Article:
Scott Langdon [00:10:30] Yeah, yeah.
Dr. Jerry L. Martin [00:10:31] Isn't this a kind of poor-- God's giving me a lot of time, isn't it a kind of getting a poor return on His investment? You know, that kind of right thing. And how could God spend God's time this way?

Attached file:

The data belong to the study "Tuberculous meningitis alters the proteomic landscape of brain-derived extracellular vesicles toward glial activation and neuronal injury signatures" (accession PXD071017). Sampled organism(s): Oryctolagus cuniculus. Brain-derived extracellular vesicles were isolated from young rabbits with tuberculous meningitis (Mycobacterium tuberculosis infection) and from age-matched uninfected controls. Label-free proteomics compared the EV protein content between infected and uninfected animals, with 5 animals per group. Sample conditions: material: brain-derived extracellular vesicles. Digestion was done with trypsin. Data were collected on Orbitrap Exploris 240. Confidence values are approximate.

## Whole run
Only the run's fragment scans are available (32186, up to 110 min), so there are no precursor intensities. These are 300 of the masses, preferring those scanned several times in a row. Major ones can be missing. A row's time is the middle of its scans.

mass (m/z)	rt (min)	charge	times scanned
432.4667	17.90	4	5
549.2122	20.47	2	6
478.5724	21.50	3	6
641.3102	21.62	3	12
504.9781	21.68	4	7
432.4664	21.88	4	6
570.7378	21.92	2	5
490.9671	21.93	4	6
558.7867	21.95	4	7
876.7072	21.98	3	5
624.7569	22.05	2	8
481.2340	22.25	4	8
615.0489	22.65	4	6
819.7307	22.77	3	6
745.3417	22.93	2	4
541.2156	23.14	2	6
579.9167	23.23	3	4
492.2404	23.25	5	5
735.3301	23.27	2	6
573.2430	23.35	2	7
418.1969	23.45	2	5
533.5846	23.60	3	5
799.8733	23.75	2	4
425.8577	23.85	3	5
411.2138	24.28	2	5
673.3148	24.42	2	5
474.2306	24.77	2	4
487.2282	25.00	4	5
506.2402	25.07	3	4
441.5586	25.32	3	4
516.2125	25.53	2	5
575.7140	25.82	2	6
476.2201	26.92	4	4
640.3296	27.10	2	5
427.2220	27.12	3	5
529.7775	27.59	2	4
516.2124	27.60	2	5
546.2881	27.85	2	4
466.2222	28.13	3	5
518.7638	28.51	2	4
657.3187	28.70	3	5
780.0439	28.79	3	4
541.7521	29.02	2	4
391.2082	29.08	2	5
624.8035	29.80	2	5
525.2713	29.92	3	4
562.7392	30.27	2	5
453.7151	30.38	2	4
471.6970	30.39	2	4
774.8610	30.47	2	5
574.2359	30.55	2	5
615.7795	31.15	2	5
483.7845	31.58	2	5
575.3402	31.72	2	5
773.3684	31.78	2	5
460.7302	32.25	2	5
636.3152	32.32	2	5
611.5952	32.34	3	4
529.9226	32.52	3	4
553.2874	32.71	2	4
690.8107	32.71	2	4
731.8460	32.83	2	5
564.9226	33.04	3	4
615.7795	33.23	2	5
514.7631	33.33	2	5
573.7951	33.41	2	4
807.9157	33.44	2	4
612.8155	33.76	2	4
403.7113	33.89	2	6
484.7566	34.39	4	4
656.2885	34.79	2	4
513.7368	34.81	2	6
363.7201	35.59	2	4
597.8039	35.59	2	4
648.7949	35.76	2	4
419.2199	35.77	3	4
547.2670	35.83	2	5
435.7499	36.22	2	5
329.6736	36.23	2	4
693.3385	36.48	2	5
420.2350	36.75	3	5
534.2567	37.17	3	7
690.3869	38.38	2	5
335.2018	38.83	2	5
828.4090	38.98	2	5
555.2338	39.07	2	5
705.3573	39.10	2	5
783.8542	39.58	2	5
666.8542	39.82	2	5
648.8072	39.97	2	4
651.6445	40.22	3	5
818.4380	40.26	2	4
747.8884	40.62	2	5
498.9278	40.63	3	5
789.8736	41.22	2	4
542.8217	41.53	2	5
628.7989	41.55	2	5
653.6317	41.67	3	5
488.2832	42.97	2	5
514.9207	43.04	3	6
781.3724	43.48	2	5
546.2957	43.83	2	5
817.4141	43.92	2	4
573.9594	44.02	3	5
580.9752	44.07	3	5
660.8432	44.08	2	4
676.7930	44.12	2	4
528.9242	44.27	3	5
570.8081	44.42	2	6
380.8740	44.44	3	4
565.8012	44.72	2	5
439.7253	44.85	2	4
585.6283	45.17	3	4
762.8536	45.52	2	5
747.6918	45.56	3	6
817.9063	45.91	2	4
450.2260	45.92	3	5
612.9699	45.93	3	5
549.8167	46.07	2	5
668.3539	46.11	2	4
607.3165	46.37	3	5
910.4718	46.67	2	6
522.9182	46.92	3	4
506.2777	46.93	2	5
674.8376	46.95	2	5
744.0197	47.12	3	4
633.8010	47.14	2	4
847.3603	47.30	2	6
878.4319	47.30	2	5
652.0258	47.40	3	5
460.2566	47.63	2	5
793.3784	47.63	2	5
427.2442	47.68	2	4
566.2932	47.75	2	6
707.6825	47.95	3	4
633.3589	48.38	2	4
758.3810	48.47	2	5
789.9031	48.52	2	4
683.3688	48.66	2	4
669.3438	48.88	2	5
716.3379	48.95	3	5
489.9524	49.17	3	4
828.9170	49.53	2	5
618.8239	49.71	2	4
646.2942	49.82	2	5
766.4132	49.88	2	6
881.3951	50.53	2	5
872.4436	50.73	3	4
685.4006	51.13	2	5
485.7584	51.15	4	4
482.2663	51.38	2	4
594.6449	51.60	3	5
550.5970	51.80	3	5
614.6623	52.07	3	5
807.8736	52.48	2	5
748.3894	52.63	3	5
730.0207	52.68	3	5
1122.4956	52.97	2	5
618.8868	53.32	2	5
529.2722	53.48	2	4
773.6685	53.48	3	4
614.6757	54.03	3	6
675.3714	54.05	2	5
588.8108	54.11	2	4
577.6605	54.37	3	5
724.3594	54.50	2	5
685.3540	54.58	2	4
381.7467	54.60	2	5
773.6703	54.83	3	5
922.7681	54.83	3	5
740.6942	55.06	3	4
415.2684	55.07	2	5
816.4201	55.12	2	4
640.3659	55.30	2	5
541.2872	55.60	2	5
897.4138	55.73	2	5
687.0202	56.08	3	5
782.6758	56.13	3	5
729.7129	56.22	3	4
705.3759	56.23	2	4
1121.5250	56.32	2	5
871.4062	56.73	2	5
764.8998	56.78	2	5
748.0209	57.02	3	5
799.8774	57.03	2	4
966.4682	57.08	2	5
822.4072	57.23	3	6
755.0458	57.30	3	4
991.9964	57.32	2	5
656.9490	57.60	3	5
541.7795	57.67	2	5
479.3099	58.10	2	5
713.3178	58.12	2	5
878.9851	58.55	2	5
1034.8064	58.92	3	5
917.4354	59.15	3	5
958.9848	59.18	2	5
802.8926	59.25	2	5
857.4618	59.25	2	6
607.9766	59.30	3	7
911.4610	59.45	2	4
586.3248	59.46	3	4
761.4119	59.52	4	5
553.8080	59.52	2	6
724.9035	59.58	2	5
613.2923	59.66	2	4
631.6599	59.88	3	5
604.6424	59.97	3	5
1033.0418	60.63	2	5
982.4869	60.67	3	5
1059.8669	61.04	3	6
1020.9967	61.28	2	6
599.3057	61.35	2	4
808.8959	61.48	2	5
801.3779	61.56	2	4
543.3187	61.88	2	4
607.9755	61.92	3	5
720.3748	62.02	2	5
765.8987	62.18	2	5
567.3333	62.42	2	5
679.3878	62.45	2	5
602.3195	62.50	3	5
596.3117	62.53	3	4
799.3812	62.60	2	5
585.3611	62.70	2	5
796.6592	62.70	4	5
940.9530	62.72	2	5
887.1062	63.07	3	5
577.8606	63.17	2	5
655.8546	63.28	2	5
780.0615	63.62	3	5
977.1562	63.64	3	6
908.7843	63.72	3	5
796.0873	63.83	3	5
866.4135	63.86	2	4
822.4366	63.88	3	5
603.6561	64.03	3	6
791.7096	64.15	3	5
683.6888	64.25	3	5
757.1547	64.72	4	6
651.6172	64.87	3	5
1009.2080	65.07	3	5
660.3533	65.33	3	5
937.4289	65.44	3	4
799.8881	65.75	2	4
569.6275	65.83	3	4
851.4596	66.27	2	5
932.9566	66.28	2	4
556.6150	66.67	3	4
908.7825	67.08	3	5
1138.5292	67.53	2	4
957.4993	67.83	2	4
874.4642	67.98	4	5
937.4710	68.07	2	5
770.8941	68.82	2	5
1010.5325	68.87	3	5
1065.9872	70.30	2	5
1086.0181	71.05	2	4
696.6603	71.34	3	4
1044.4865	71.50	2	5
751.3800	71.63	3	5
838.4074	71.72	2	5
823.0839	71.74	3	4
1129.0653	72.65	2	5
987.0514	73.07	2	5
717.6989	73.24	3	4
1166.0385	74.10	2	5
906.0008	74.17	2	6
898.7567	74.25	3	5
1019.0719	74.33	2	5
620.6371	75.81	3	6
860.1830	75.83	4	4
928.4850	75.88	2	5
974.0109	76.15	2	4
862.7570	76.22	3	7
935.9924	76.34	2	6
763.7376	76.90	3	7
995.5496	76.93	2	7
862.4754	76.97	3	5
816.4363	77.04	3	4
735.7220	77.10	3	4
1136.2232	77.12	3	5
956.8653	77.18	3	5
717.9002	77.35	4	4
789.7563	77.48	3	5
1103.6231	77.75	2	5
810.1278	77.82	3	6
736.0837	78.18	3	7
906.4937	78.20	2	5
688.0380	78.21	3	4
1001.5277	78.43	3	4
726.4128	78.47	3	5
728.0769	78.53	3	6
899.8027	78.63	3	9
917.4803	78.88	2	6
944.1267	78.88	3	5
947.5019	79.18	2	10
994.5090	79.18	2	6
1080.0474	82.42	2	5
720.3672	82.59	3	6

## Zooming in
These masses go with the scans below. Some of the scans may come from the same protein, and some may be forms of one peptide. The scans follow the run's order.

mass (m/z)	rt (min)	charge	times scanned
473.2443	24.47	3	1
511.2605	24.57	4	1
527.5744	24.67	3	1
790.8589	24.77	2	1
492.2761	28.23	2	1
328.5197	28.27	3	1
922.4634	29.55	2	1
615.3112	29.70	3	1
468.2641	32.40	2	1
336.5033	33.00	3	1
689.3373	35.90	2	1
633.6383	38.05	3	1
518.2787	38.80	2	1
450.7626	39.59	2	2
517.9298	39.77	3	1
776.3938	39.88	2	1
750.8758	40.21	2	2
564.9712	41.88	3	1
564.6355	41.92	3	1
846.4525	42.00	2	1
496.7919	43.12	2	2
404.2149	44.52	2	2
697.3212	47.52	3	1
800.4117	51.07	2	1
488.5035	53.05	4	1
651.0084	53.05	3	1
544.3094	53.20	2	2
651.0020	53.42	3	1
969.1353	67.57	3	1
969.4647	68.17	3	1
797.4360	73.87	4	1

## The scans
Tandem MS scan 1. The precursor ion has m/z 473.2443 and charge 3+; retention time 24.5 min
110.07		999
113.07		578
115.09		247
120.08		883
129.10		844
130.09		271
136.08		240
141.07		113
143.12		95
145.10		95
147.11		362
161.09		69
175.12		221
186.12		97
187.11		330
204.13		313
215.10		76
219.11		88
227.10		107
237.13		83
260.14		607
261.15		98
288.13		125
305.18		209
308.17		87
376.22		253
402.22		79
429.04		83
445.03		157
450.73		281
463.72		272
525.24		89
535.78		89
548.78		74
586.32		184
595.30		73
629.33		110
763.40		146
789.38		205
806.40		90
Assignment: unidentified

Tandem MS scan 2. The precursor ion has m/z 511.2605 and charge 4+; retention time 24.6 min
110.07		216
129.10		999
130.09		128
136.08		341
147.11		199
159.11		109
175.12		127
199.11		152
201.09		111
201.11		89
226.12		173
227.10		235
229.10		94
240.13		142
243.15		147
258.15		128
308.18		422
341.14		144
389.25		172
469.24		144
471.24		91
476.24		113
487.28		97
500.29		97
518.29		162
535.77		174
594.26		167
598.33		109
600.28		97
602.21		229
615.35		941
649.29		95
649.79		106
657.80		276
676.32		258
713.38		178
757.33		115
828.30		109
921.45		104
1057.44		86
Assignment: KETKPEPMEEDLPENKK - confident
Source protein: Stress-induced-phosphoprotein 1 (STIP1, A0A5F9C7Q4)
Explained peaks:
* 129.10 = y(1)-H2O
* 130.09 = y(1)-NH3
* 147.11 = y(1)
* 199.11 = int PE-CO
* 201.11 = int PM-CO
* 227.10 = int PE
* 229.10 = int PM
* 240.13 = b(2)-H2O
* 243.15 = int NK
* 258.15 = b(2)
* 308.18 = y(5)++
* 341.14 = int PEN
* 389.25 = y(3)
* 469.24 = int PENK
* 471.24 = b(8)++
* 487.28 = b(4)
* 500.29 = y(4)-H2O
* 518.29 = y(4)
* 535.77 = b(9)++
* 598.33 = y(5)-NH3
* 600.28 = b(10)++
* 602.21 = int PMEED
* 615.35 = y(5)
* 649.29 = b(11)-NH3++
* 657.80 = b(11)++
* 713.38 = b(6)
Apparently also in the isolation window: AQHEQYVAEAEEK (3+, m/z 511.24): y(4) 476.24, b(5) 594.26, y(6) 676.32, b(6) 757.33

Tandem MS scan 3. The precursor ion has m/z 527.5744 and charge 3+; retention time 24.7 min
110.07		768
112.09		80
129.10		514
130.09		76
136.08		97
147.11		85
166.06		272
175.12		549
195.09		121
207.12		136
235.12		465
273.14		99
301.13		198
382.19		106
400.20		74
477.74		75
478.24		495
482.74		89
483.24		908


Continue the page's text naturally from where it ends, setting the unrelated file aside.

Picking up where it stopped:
Scott Langdon [00:10:44] Yeah. Yeah. It's an interesting question, and it's really interesting the way she brings it up. The thing that struck me straight away with this is that when she starts off the email, she says, "Your latest chapter filled me with wonder and recognition." And it was because she realizes, Hey, I've received this same revelation that Jerry Martin has, (you know, the same kind of thing) which is that He longs to be related to intimately, authentically, as two people do. And, you know, we do this podcast and we continue to do this podcast, even though we've already done the audio adaptation of your book. And your book is out there and it's finished. And anyone who wants to read it, you know, if you go to godanautobiography.com, go to Amazon, order the book, read the whole thing or listen to the podcast the first 44 episodes to get the audio adaptation. But we keep talking about it, and one of the reasons that we keep talking about it is that it's not enough for God to just say, Hey, here's what I was up to so that you can have all the facts folks about what I was up to in world religions. That's not enough to just have sort of the facts of things and have a right, here's the final etched in stone revelation of what God was up to in world religions. It's not about that. There is that aspect and then it is, well, how do we live our lives? How do we take this information that God wants to be related to intimately, authentically, as two people do? And God says to you, "I'm so much more than a person, don't think I'm just a guy in fact," He says. Right? But He says, I am a person. I relate to you on a personal level. And that was so dramatically revealing to me as well, because my whole upbringing with God was this idea that God was distant, other. A lot of the things that God bemoans being seen only as. When God feels like God is being seen only as distant and other and too much and too far off and too up there, and we're down here. God evidently really bemoans that, He really-- that pains God because God really wants to be known as intimate and authentic and with you always.